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Hood v. Hood

Court of Appeals of Maryland
Apr 8, 1921
138 Md. 355 (Md. 1921)


Decided April 8th, 1921.

Alimony Pendente Lite — Support of Children — Wife Possessing Ample Means — Obligations of Husband.

When the wife has ample means of her own for her support and maintenance, and to enable her to prosecute or defend her suit, she is not allowed alimony pendente lite. p. 360

That the husband is primarily bound to support his minor children does not entitle the wife to alimony pendente lite for the support of their minor children, if she is, by reason of her possession of ample means for her support and expenses, not entitled to such alimony for herself. pp. 361, 364

Code, Art. 16, § 38, providing that when a divorce is decreed, the court shall have power to direct who shall have custody of the children and be charged with their support, does not contemplate the determination of these questions until the divorce proceeding is heard on its merits. p. 363

Ordinarily the primary duty of supporting infant children is on the father. p. 358

The husband is under a legal obligation to support his wife, except under special circumstances or as the common law rule in this regard has been modified by statute. p. 358

The wife is a privileged suitor in divorce cases and, if without an income competent for her support and the maintenance of the suit, she is living separated from her husband, the court will allow her alimony pendente lite and money to carry on her suit without inquiry into the merits. p. 360

A wife may sue for alimony without asking for a divorce, but the bill is insufficient if its allegations would not justify either form of divorce. p. 361

Decided April 8th, 1921.

Appeal from the Circuit Court of Baltimore City (STANTON, J.).


Isaac Lobe Straus and Wm. Pinkney Whyte, for the appellant.

Albert E. Donaldson and Arthur W. Machen, Jr., with whom were Hershey, Machen, Donaldson Williams on the brief, for the appellee.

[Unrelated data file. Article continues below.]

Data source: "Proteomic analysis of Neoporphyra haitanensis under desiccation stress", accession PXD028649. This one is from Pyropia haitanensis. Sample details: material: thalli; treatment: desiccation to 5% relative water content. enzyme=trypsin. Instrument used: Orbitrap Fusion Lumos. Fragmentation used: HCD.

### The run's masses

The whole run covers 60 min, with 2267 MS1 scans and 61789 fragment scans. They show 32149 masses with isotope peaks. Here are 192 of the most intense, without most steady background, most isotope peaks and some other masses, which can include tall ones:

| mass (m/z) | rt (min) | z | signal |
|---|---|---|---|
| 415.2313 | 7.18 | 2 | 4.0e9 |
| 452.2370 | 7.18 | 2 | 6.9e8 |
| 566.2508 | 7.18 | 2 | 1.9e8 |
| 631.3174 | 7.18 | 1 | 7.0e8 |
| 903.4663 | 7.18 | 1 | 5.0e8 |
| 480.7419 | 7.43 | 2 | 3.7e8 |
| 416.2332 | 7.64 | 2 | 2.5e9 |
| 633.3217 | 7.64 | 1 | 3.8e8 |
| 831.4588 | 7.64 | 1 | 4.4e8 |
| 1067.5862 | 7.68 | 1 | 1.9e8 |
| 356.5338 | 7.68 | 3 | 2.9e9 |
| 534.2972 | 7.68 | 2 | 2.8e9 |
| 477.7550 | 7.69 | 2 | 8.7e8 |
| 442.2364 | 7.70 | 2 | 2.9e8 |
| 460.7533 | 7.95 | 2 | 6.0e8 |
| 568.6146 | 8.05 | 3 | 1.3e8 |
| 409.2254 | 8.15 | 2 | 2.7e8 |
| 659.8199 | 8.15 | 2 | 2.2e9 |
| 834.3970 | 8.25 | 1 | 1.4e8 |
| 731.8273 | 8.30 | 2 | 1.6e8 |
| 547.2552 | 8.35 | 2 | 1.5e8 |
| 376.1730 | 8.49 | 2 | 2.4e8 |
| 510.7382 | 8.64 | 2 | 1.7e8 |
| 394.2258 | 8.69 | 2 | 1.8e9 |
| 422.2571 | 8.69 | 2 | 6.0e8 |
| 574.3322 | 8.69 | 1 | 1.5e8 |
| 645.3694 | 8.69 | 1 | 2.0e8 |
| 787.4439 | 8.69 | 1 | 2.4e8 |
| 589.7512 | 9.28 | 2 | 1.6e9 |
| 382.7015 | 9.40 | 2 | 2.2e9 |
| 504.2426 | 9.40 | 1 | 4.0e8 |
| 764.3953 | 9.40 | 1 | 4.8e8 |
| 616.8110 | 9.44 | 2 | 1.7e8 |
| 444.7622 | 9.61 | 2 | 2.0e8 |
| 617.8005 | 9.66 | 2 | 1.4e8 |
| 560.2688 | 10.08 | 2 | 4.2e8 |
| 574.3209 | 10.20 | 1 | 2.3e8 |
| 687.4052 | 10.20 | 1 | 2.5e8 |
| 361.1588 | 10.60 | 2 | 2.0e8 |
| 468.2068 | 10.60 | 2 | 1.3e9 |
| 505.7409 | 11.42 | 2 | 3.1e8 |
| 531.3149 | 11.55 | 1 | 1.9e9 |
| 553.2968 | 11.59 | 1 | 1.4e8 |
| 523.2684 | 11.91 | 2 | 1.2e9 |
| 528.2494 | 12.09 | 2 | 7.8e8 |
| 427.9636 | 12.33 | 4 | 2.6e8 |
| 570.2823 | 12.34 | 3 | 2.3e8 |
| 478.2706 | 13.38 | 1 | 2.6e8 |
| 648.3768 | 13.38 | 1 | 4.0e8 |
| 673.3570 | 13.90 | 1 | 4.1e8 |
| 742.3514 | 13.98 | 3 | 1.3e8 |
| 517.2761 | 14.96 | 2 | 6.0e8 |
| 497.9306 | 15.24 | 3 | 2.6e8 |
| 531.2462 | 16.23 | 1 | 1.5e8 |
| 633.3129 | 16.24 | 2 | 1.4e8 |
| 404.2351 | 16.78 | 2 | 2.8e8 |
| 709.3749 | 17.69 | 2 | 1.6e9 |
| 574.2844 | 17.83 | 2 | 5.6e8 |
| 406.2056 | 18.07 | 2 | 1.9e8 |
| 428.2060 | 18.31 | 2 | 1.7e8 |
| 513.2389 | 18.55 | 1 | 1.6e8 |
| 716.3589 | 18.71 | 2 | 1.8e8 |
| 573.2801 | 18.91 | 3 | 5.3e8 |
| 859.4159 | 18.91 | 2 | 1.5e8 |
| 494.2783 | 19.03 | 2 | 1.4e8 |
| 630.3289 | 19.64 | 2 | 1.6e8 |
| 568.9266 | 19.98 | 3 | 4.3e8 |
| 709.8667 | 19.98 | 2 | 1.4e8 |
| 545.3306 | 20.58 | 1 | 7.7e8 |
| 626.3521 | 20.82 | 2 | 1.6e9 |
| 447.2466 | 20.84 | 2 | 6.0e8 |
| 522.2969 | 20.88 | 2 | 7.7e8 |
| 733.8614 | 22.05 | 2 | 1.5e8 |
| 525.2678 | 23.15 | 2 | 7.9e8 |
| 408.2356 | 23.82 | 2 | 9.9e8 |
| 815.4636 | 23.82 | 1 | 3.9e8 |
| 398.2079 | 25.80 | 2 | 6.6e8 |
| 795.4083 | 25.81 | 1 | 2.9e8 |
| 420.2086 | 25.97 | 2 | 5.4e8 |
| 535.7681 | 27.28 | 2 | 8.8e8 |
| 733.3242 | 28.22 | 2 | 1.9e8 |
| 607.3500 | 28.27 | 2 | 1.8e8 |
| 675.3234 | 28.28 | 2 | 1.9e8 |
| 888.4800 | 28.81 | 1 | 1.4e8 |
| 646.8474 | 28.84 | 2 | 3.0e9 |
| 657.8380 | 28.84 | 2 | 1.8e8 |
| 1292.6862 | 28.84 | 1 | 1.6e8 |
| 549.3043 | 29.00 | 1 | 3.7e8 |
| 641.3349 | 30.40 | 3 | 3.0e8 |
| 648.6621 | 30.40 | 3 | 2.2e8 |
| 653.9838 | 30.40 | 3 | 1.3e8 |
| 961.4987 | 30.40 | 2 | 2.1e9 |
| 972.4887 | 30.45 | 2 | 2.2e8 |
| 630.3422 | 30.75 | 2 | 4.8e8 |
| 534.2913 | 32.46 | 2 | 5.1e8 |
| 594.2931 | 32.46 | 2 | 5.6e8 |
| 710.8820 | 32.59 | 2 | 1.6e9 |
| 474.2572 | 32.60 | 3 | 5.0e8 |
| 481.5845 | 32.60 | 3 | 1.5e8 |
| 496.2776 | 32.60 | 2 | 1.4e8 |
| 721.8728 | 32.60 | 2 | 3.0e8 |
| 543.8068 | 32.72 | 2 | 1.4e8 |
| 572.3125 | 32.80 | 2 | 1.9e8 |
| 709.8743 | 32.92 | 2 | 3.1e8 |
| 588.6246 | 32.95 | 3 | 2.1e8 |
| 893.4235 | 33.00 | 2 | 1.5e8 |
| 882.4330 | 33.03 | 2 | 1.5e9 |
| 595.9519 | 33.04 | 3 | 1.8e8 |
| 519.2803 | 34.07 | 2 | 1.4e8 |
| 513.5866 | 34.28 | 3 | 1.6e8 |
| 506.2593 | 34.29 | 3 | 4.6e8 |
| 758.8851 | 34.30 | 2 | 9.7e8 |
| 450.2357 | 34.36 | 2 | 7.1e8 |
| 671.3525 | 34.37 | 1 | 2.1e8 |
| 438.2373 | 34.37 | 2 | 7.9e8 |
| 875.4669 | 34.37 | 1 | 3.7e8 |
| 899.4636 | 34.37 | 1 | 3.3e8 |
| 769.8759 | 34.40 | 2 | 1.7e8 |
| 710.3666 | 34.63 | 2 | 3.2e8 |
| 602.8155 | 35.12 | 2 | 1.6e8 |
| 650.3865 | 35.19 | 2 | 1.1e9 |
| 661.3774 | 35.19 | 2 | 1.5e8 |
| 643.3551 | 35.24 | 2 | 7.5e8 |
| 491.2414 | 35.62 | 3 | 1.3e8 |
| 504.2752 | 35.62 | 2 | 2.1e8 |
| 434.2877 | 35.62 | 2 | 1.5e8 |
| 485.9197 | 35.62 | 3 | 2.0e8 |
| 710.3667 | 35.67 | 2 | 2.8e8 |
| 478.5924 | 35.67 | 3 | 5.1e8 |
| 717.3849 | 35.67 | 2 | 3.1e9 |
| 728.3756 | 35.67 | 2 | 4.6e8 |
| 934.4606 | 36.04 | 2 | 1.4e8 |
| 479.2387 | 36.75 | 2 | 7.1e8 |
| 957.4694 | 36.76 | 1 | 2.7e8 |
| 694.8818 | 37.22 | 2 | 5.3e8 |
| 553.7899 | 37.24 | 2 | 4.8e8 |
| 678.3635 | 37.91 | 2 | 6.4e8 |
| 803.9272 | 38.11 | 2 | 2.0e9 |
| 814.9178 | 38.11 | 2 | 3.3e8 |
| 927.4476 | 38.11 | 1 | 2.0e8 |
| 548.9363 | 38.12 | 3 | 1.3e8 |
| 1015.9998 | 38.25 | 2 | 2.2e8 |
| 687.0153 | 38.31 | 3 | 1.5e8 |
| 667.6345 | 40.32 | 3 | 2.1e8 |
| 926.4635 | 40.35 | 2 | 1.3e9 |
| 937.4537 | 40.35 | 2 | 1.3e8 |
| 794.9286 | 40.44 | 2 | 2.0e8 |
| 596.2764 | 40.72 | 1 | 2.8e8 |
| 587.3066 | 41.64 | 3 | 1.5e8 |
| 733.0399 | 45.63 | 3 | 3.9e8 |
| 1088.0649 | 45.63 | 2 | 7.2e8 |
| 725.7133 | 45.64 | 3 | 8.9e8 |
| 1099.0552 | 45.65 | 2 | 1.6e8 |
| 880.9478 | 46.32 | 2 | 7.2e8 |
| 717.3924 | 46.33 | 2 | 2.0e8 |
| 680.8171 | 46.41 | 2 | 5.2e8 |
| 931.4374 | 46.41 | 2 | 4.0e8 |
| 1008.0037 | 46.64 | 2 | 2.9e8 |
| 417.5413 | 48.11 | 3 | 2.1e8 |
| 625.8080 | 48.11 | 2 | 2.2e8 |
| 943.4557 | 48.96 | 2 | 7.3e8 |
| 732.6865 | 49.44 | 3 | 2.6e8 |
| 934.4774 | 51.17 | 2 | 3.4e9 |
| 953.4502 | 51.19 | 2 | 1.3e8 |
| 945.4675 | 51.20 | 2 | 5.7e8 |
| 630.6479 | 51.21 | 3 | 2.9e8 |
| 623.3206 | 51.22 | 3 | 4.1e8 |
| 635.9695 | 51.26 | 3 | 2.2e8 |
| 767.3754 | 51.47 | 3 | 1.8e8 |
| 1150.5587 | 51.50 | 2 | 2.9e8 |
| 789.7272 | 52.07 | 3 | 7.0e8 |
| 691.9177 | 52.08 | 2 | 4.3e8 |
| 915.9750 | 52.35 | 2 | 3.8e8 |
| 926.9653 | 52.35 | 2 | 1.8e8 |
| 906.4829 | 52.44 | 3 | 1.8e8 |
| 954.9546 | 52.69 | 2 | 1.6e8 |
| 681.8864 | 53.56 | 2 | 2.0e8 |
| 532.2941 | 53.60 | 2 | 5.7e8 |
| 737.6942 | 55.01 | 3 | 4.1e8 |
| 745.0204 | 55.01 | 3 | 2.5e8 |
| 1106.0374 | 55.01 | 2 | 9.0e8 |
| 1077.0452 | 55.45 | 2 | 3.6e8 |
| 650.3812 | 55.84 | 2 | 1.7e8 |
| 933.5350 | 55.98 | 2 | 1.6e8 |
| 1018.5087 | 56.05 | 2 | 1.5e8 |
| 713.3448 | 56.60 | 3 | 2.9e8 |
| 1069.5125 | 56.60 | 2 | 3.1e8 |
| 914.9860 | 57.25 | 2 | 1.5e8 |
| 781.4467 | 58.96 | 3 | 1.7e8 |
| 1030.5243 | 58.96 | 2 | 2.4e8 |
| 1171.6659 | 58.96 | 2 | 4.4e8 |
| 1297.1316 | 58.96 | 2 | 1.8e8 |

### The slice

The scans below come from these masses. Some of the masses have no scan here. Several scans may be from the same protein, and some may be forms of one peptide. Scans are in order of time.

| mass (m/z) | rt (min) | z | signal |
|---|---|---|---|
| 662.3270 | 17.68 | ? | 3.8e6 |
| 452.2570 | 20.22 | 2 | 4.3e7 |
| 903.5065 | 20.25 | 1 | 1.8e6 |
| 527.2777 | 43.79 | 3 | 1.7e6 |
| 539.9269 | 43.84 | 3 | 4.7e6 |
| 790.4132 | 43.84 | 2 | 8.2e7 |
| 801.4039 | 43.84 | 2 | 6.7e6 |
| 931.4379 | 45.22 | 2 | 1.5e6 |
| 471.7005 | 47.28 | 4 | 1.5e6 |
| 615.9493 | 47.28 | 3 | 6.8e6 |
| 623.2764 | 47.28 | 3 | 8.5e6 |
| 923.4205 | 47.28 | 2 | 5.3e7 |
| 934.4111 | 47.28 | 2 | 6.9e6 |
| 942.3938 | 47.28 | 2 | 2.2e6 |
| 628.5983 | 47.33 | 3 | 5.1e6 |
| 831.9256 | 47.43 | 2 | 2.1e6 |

The appellant filed a bill on September 28th, 1920, against the appellee for a divorce a mensa et thoro, alleging cruelty of treatment and abandonment. It alleges that they have three children living, one daughter twelve years and another seven years and a son four years of age. It prays for a divorce a mensa, that the plaintiff be awarded the custody of their children, for permanent alimony and for alimony pendente lite for the support and maintenance of herself and the infant children, for counsel fees and suit money. There is also a prayer for general relief.

On the 29th of September the court passed an order requiring the defendant to pay to the plaintiff $150 per week during the continuance of the suit, as alimony pendente lite for herself and the minor children named in the bill, unless cause to the contrary be shown. An answer was filed to that order, in which the defendant protested that the charges against him were wholly without foundation in fact, and alleging that the plaintiff owns and possesses in her own right an estate of a present value of approximately two millon dollars, yielding an assured annual income of more than $85,000, with possibilities of considerable increase in the future, and that the property owned by him is insignificant in amount in comparison with the separate estate of the plaintiff, and that his income is very much less than hers.